Californians who moved to Oregon for affordable housing now homeless after destructive wildfires

Nation/world
In this photo taken by a drone, homes leveled by the Almeda Fire line the Bear Lake Estates in Phoenix, Ore., Tuesday, Sept. 15, 2020. The Census Bureau is contending with several natural disasters as wildfires and hurricanes disrupt the final weeks of the nation’s once-a-decade headcount. (AP Photo/Noah Berger)

In this photo taken by a drone, homes leveled by the Almeda Fire line the Bear Lake Estates in Phoenix, Ore., Tuesday, Sept. 15, 2020. The Census Bureau is contending with several natural disasters as wildfires and hurricanes disrupt the final weeks of the nation’s once-a-decade headcount. (AP Photo/Noah Berger)

Shannon King, a single mother, left the Bay Area a decade ago as housing costs soared, hoping to find an affordable place to live in southern Oregon.

For a time, King and her children were homeless. Then, they moved into a small travel trailer in Phoenix, a working-class community of 4,500 about 35 miles north of the California border. Six years ago, a neighbor heading into a nursing home gave them her double-wide 1965 mobile home, with three bedrooms. The rent: $600 a month, including utilities.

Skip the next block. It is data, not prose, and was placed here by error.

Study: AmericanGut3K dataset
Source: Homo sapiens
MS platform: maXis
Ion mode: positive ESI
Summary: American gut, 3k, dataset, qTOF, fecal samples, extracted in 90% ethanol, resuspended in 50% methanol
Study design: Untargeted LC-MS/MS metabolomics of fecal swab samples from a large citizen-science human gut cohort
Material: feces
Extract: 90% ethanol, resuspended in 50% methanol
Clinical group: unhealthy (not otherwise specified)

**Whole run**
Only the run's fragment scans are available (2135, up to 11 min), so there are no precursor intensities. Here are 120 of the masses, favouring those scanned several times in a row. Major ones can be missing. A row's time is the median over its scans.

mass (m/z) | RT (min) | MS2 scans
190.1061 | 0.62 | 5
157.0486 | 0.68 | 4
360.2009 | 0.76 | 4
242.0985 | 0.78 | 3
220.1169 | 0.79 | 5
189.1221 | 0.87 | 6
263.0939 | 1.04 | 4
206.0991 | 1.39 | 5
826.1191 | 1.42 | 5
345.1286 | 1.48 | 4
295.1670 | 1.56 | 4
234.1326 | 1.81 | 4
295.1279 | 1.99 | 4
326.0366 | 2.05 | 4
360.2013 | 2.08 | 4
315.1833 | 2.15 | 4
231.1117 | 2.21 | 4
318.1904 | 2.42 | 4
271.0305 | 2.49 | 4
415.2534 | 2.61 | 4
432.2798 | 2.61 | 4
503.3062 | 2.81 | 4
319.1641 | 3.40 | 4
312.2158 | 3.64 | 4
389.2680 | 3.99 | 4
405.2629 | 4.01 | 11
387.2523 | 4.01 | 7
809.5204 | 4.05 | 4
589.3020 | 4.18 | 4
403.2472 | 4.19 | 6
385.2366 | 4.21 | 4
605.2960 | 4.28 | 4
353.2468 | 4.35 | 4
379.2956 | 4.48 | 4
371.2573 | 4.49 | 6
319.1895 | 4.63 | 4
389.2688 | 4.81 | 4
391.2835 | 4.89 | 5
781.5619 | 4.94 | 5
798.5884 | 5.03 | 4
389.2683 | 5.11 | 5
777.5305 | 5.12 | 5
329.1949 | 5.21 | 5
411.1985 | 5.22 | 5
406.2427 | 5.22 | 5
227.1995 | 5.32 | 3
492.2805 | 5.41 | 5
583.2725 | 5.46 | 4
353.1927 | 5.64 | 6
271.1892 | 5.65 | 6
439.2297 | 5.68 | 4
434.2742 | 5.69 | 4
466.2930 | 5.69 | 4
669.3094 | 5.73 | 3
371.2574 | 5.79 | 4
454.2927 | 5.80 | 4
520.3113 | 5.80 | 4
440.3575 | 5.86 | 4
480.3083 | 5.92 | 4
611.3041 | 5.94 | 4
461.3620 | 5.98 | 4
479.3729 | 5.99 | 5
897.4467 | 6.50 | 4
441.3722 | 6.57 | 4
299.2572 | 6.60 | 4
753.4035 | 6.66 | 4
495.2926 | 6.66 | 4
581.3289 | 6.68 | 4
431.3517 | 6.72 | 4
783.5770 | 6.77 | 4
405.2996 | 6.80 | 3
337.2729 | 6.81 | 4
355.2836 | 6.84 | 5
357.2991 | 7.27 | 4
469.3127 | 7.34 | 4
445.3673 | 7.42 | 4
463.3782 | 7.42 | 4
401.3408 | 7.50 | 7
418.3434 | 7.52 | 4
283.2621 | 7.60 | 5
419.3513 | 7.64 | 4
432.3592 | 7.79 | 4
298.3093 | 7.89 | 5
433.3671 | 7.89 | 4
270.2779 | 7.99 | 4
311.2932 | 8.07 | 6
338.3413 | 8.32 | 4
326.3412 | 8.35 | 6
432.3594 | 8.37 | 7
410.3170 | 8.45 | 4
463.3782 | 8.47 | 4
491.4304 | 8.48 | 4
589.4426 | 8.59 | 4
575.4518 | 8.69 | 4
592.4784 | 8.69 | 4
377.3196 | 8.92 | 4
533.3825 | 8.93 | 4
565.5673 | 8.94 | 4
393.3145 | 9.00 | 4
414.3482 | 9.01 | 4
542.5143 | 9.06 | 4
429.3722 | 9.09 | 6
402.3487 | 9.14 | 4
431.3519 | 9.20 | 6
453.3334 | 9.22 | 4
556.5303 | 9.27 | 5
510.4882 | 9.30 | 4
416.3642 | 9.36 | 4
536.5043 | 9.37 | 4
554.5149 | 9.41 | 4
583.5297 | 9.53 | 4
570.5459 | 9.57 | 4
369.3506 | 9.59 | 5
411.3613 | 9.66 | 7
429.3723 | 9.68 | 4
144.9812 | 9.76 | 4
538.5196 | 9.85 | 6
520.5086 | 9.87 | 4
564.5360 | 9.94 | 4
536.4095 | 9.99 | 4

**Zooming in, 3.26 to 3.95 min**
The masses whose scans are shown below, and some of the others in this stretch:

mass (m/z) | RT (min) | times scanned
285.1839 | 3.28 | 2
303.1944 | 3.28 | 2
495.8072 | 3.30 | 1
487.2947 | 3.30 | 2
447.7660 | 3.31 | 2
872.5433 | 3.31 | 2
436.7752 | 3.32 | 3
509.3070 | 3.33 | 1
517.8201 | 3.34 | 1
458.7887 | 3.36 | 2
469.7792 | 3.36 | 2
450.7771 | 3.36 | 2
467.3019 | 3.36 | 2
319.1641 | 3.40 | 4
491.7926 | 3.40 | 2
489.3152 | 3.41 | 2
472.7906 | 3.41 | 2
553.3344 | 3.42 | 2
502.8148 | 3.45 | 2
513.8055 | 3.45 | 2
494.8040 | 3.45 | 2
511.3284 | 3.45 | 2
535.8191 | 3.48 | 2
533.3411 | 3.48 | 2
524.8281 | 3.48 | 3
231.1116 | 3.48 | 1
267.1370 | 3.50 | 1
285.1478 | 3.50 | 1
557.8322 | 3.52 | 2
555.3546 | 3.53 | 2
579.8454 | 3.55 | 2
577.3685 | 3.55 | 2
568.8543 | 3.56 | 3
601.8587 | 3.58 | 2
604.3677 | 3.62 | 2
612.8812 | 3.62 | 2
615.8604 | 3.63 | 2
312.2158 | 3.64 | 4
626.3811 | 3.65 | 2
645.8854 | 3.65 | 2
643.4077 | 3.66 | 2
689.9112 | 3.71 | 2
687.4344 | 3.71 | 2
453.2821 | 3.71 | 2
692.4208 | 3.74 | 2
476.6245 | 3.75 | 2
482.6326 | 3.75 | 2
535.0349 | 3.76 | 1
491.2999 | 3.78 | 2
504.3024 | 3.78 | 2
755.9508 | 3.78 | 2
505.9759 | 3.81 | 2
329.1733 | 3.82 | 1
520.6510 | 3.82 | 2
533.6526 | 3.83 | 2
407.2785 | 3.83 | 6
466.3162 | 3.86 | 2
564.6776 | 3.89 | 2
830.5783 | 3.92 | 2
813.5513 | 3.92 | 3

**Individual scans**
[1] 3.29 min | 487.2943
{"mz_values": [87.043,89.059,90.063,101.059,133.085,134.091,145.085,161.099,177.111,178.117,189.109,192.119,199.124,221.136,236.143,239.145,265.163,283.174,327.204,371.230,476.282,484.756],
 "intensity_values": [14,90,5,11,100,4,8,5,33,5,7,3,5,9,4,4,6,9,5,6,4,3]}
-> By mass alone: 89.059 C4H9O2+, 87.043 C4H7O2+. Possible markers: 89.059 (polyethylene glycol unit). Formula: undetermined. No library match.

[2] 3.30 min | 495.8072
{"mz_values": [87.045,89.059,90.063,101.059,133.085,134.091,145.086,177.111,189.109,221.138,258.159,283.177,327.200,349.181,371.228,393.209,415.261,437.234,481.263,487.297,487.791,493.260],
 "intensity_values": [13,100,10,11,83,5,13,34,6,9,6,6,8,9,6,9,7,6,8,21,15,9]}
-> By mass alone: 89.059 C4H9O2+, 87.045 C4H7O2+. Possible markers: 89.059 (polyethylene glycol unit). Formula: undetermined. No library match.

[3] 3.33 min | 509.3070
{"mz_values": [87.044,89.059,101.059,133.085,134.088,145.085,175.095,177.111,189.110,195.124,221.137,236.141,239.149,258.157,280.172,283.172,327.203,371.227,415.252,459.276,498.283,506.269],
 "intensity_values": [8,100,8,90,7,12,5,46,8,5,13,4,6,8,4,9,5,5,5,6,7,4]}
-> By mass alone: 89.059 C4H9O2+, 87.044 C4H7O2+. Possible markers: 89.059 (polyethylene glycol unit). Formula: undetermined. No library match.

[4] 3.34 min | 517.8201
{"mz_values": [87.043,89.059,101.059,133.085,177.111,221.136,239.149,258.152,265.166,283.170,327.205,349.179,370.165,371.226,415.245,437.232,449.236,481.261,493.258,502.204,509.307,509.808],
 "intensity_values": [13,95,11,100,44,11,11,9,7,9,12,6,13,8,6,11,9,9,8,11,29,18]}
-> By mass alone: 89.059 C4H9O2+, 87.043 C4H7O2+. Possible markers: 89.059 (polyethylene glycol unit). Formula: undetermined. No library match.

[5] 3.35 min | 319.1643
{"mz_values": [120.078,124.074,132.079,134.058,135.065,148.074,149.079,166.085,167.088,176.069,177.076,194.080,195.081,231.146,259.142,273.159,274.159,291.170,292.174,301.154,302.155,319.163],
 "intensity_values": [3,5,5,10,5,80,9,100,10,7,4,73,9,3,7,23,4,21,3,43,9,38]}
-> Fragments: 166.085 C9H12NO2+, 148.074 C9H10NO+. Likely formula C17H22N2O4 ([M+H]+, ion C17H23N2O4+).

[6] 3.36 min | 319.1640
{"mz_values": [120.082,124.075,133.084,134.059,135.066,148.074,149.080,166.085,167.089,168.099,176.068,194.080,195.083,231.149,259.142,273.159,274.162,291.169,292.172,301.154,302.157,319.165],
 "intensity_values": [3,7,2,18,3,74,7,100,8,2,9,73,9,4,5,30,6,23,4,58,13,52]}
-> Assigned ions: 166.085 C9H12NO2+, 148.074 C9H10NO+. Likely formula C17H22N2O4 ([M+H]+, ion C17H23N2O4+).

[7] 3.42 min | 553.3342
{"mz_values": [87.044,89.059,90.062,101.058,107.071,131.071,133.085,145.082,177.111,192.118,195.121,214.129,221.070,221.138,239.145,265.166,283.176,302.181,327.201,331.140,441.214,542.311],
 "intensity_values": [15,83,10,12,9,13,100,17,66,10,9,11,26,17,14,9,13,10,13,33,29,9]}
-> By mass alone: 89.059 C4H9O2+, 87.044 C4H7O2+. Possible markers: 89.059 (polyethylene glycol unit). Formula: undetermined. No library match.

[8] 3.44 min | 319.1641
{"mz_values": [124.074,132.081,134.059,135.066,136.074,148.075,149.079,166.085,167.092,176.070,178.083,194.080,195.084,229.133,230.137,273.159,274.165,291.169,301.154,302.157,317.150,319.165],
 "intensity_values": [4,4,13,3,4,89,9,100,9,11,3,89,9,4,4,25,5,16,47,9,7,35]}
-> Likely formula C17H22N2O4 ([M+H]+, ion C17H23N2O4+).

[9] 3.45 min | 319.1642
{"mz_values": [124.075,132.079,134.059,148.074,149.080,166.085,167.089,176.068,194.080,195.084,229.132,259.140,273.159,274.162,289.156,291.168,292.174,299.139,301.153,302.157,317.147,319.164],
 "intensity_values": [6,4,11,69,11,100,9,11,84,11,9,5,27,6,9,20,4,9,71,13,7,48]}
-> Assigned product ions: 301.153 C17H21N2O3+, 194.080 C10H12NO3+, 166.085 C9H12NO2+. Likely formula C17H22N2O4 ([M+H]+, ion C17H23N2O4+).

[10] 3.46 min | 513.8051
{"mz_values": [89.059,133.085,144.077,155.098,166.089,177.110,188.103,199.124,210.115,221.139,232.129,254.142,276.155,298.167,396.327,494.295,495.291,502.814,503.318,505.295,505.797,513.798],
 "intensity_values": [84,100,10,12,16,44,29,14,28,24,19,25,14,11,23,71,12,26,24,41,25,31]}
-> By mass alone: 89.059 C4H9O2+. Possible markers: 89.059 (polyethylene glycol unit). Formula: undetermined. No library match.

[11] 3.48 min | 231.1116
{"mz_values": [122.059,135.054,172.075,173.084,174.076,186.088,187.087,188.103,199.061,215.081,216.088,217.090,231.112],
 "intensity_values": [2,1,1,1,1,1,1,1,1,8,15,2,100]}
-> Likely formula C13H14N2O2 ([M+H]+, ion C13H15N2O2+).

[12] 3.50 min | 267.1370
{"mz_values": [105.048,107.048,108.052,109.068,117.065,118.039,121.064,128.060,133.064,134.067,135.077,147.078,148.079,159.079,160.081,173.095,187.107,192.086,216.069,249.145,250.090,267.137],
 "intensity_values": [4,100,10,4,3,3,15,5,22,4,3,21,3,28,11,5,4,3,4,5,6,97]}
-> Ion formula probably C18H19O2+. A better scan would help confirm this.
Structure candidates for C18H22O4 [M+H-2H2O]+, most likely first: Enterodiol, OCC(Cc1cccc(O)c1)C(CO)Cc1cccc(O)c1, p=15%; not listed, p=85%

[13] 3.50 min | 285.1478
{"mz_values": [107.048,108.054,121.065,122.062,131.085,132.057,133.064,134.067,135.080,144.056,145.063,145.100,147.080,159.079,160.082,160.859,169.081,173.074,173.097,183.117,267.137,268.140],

King, 37, a grocery store clerk, planted a garden outside where her three children played with the children of neighbors, including a taco truck owner and migrants who worked nearby fields and orchards. Like many in the park, King didn’t have insurance.

Last week, wildfires destroyed it all: The trailer, the Bel Air Mobile Home Park and about 2,500 trailers, apartments and homes in Phoenix and neighboring Talent. King, who is white, recalled pausing as she fled to urge Latino neighbors in broken “high school Spanish” to leave immediately.
“Now I’m back at square one,” King said Thursday as she stood at an evacuee donation center outside the local Home Depot with signs in English and Spanish.

Read the full story on LATimes.com.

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